Home Columns & Editorials Iva's Input Horticultural Report—Summer, 2017

Horticultural Report—Summer, 2017


Well, the ferns and the jack-in-the-pulpits were riotous this year and some even had to have some of their fronds evicted from the cozy jungle which they had created. There was green stuff everywhere! And moss!? The water feature/rock with a modest up-spout of gurgling liquid is burbling away but the water is encouraging a bumper growth of really shaggy green moss. The stones around it are semi-dry but the rock looks sort of like a weird green sheep. If I hear baaahing in the night, I’m not even going out there to look. Too strange. In the rest of the place, we’ve seen the result of not enough rain over the long haul and not enough attention being paid by Moi leading to actual watering of the plants that have been curling their leaves and drooping their flower heads in a vain attempt to let me know that they’re feeling poorly. Strangely enough, the black raspberries managed to do not too badly in a couple of spots.
Further afield, the strawberry crop in my favorite picking spot was below par, while the cherries seemed to do well and now the peaches are going gangbusters, with other fruits—red raspberries, pears, apples—crowding up behind and just waiting to be declared ready. My “tree run” (basically, unsorted but all good) peck basketful is disappearing pretty quickly, as straight sliced-peaches-in-a-bowl or ice cream-with-peach-topping or peach shortcake (I’m a buttered biscuit fan, myself, with pound cake a close second; no namby-pamby sponge cake for this gourmand), peach pie (an heirloom recipe from the Benes kitchen that’s like a peach custard pie in a butter crust—tasty) and foundation for a real fruity smoothie. I have never frozen peaches before but this looks as though it might be a good year to give that a try.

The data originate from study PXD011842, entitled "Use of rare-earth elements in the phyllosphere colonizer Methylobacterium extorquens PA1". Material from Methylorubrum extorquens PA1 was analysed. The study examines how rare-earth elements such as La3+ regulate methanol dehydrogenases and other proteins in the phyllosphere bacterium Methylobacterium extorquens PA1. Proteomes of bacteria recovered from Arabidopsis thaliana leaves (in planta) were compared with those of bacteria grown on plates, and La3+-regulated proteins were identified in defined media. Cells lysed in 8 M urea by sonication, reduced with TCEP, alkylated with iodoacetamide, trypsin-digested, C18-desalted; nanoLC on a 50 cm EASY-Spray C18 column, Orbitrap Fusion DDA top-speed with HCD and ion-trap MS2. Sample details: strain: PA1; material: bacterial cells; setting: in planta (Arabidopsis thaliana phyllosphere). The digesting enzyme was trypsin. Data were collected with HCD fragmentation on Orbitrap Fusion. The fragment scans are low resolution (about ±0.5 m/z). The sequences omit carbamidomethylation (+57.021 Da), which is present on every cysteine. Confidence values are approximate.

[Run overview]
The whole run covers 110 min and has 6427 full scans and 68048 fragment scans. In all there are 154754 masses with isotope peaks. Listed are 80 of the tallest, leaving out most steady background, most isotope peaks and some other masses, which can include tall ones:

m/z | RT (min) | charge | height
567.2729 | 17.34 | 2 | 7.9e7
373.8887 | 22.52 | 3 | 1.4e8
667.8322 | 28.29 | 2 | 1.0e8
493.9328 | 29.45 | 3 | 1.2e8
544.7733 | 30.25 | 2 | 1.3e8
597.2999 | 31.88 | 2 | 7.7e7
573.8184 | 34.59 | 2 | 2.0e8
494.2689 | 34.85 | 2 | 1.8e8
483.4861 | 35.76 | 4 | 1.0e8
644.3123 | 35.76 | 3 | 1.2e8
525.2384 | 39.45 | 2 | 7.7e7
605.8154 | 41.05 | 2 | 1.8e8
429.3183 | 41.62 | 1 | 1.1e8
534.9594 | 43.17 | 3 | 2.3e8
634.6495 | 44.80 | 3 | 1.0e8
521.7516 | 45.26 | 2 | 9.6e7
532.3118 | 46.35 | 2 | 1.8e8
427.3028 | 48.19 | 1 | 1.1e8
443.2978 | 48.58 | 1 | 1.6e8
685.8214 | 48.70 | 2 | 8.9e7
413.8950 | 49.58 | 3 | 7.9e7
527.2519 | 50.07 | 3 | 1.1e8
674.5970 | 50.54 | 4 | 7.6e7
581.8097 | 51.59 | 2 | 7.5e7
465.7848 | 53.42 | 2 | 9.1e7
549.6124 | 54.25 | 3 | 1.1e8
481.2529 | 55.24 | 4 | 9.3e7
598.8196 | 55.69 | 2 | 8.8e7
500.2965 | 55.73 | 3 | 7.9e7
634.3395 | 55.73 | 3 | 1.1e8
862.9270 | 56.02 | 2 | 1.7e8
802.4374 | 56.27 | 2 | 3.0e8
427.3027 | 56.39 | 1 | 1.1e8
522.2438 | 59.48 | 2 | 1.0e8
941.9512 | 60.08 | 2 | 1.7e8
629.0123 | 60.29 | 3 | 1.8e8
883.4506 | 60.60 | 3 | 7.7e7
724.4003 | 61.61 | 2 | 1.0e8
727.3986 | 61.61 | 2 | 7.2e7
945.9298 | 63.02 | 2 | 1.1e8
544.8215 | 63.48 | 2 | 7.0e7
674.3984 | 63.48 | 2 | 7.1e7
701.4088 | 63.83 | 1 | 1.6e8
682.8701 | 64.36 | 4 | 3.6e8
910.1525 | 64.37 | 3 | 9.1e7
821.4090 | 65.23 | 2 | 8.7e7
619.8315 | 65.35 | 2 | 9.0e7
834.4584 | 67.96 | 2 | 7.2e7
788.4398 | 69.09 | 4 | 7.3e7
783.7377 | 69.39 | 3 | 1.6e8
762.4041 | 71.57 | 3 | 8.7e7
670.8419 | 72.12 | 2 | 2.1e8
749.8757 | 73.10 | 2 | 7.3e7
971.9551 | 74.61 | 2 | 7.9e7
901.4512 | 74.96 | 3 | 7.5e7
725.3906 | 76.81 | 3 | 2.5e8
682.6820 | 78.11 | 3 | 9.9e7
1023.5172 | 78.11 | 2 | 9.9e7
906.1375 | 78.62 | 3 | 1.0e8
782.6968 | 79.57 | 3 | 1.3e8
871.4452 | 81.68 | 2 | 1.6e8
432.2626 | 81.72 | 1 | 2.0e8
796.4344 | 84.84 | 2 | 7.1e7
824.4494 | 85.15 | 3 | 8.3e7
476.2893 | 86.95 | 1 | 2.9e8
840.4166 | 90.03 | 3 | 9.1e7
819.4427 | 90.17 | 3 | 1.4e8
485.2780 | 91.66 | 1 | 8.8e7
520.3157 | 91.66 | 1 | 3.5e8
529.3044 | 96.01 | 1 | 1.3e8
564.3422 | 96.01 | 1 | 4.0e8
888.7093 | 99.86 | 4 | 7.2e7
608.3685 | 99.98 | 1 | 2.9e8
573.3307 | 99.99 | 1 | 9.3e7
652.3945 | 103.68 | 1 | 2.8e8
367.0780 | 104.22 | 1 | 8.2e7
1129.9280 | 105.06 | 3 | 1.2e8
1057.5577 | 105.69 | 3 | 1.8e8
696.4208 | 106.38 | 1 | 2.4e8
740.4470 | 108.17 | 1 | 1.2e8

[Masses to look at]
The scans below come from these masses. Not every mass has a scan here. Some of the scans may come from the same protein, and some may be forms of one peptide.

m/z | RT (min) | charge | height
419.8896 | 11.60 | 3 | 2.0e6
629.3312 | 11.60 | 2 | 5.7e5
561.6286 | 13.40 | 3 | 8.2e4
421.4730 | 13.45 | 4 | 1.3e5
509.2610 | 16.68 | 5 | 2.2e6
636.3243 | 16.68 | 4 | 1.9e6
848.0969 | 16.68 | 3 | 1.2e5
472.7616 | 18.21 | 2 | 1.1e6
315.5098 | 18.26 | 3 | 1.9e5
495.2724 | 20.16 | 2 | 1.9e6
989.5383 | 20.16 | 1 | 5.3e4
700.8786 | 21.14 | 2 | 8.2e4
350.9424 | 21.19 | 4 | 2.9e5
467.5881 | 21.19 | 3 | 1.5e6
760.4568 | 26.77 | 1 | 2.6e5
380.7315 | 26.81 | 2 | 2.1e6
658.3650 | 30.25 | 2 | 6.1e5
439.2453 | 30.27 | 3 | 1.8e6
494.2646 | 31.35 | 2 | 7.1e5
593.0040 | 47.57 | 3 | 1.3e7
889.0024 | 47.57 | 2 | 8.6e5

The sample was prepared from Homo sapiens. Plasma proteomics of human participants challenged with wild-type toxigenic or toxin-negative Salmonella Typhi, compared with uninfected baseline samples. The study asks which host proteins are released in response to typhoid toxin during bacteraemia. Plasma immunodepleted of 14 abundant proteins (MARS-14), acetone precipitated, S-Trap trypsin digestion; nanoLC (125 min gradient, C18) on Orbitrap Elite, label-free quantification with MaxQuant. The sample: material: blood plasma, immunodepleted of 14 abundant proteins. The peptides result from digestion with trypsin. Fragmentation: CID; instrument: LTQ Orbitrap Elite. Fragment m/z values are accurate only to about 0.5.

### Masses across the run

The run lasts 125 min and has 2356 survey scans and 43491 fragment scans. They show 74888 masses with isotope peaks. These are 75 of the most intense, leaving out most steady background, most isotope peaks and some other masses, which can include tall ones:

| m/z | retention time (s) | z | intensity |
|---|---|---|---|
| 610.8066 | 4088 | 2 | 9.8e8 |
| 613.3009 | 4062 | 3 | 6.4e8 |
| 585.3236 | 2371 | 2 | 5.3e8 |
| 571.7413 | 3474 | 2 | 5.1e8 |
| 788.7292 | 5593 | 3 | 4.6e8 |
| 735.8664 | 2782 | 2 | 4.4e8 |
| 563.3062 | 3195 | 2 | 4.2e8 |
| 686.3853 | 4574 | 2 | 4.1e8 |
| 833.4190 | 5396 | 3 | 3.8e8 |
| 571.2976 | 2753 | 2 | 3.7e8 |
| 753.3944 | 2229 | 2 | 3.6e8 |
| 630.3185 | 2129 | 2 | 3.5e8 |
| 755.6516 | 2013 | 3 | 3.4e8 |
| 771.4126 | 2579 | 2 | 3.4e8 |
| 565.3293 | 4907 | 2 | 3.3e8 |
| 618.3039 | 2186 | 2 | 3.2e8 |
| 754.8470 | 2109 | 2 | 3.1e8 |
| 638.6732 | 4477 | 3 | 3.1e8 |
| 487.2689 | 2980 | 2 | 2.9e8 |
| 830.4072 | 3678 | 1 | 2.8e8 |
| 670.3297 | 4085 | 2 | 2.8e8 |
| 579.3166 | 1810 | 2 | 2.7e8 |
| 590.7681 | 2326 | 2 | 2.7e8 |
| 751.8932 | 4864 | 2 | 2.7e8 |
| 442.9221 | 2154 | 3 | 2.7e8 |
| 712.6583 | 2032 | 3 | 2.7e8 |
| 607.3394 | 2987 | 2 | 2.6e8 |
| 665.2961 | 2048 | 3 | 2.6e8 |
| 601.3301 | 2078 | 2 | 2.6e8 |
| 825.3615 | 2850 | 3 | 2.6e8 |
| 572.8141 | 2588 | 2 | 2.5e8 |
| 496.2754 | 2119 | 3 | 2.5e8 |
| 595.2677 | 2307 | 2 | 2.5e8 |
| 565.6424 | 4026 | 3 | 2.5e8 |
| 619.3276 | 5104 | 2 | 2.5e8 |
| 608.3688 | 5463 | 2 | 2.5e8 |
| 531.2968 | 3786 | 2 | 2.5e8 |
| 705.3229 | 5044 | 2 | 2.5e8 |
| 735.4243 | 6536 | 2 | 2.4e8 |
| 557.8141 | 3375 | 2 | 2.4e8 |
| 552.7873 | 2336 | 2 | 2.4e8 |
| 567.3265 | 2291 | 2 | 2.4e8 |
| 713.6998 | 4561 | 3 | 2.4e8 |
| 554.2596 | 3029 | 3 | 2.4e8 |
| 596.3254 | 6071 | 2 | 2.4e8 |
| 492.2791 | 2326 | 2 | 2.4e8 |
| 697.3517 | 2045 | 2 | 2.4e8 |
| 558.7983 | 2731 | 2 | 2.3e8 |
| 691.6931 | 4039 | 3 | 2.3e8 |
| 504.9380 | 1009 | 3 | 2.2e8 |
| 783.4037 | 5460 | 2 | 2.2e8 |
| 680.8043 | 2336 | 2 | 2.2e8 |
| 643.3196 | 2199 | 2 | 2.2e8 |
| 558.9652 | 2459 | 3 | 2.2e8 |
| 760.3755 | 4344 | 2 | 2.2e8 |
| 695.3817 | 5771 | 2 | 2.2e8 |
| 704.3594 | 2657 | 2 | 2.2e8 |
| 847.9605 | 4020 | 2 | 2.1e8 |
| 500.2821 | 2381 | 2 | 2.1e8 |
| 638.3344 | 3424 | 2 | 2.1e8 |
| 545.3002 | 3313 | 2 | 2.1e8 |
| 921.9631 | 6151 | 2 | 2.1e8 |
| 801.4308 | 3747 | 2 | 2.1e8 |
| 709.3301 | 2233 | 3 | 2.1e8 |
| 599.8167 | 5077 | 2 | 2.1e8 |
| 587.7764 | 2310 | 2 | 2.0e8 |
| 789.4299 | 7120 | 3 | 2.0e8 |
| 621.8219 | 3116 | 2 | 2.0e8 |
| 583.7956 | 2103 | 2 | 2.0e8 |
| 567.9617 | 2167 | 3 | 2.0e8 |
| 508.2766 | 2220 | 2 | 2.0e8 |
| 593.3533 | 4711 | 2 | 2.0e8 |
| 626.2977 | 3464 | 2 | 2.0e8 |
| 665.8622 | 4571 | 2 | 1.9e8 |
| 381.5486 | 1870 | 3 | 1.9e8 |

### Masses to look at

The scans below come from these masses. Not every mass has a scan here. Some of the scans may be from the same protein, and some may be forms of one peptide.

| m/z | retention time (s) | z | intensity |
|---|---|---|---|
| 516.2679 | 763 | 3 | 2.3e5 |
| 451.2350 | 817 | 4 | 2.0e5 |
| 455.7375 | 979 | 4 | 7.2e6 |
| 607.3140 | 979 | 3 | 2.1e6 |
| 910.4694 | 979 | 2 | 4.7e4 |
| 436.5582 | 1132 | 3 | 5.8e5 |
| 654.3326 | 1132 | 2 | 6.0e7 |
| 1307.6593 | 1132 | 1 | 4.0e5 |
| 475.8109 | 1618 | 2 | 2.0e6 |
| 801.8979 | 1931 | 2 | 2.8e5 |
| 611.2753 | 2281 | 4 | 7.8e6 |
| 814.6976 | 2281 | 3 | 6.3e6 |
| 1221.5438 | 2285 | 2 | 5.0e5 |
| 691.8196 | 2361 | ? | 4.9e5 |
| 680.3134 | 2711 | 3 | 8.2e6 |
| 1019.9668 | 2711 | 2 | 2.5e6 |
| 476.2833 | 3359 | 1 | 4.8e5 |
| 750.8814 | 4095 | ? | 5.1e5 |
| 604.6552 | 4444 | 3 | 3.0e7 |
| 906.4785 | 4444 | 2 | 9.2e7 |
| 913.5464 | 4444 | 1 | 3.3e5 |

I also lucked into a blueberry bonanza, courtesy of Gary and Mary Spencer in Hiram. They had three blueberry bushes near the house (The ones farther afield were appropriated by the birds.) and kept them covered with netting, only uncovering the nearest one to occasionally pick the cream of the crop, so to speak. Well, now that the season is drawing to a close, the netting came off and—Yahoo—it was clear that the other two bushes had not just been twiddling their twigs, so to speak, all that time. The bushes were loaded with big, fat, ripe blue orbs that were READY, willing and able to head to a table or an oven or a refrigerator or a freezer, somewhere, anywhere. I have proof of this sitting in cupcake papers on top of the stove and in pans—individually frozen—in the freezer. Nice work if you can get it (and you can get it if you try).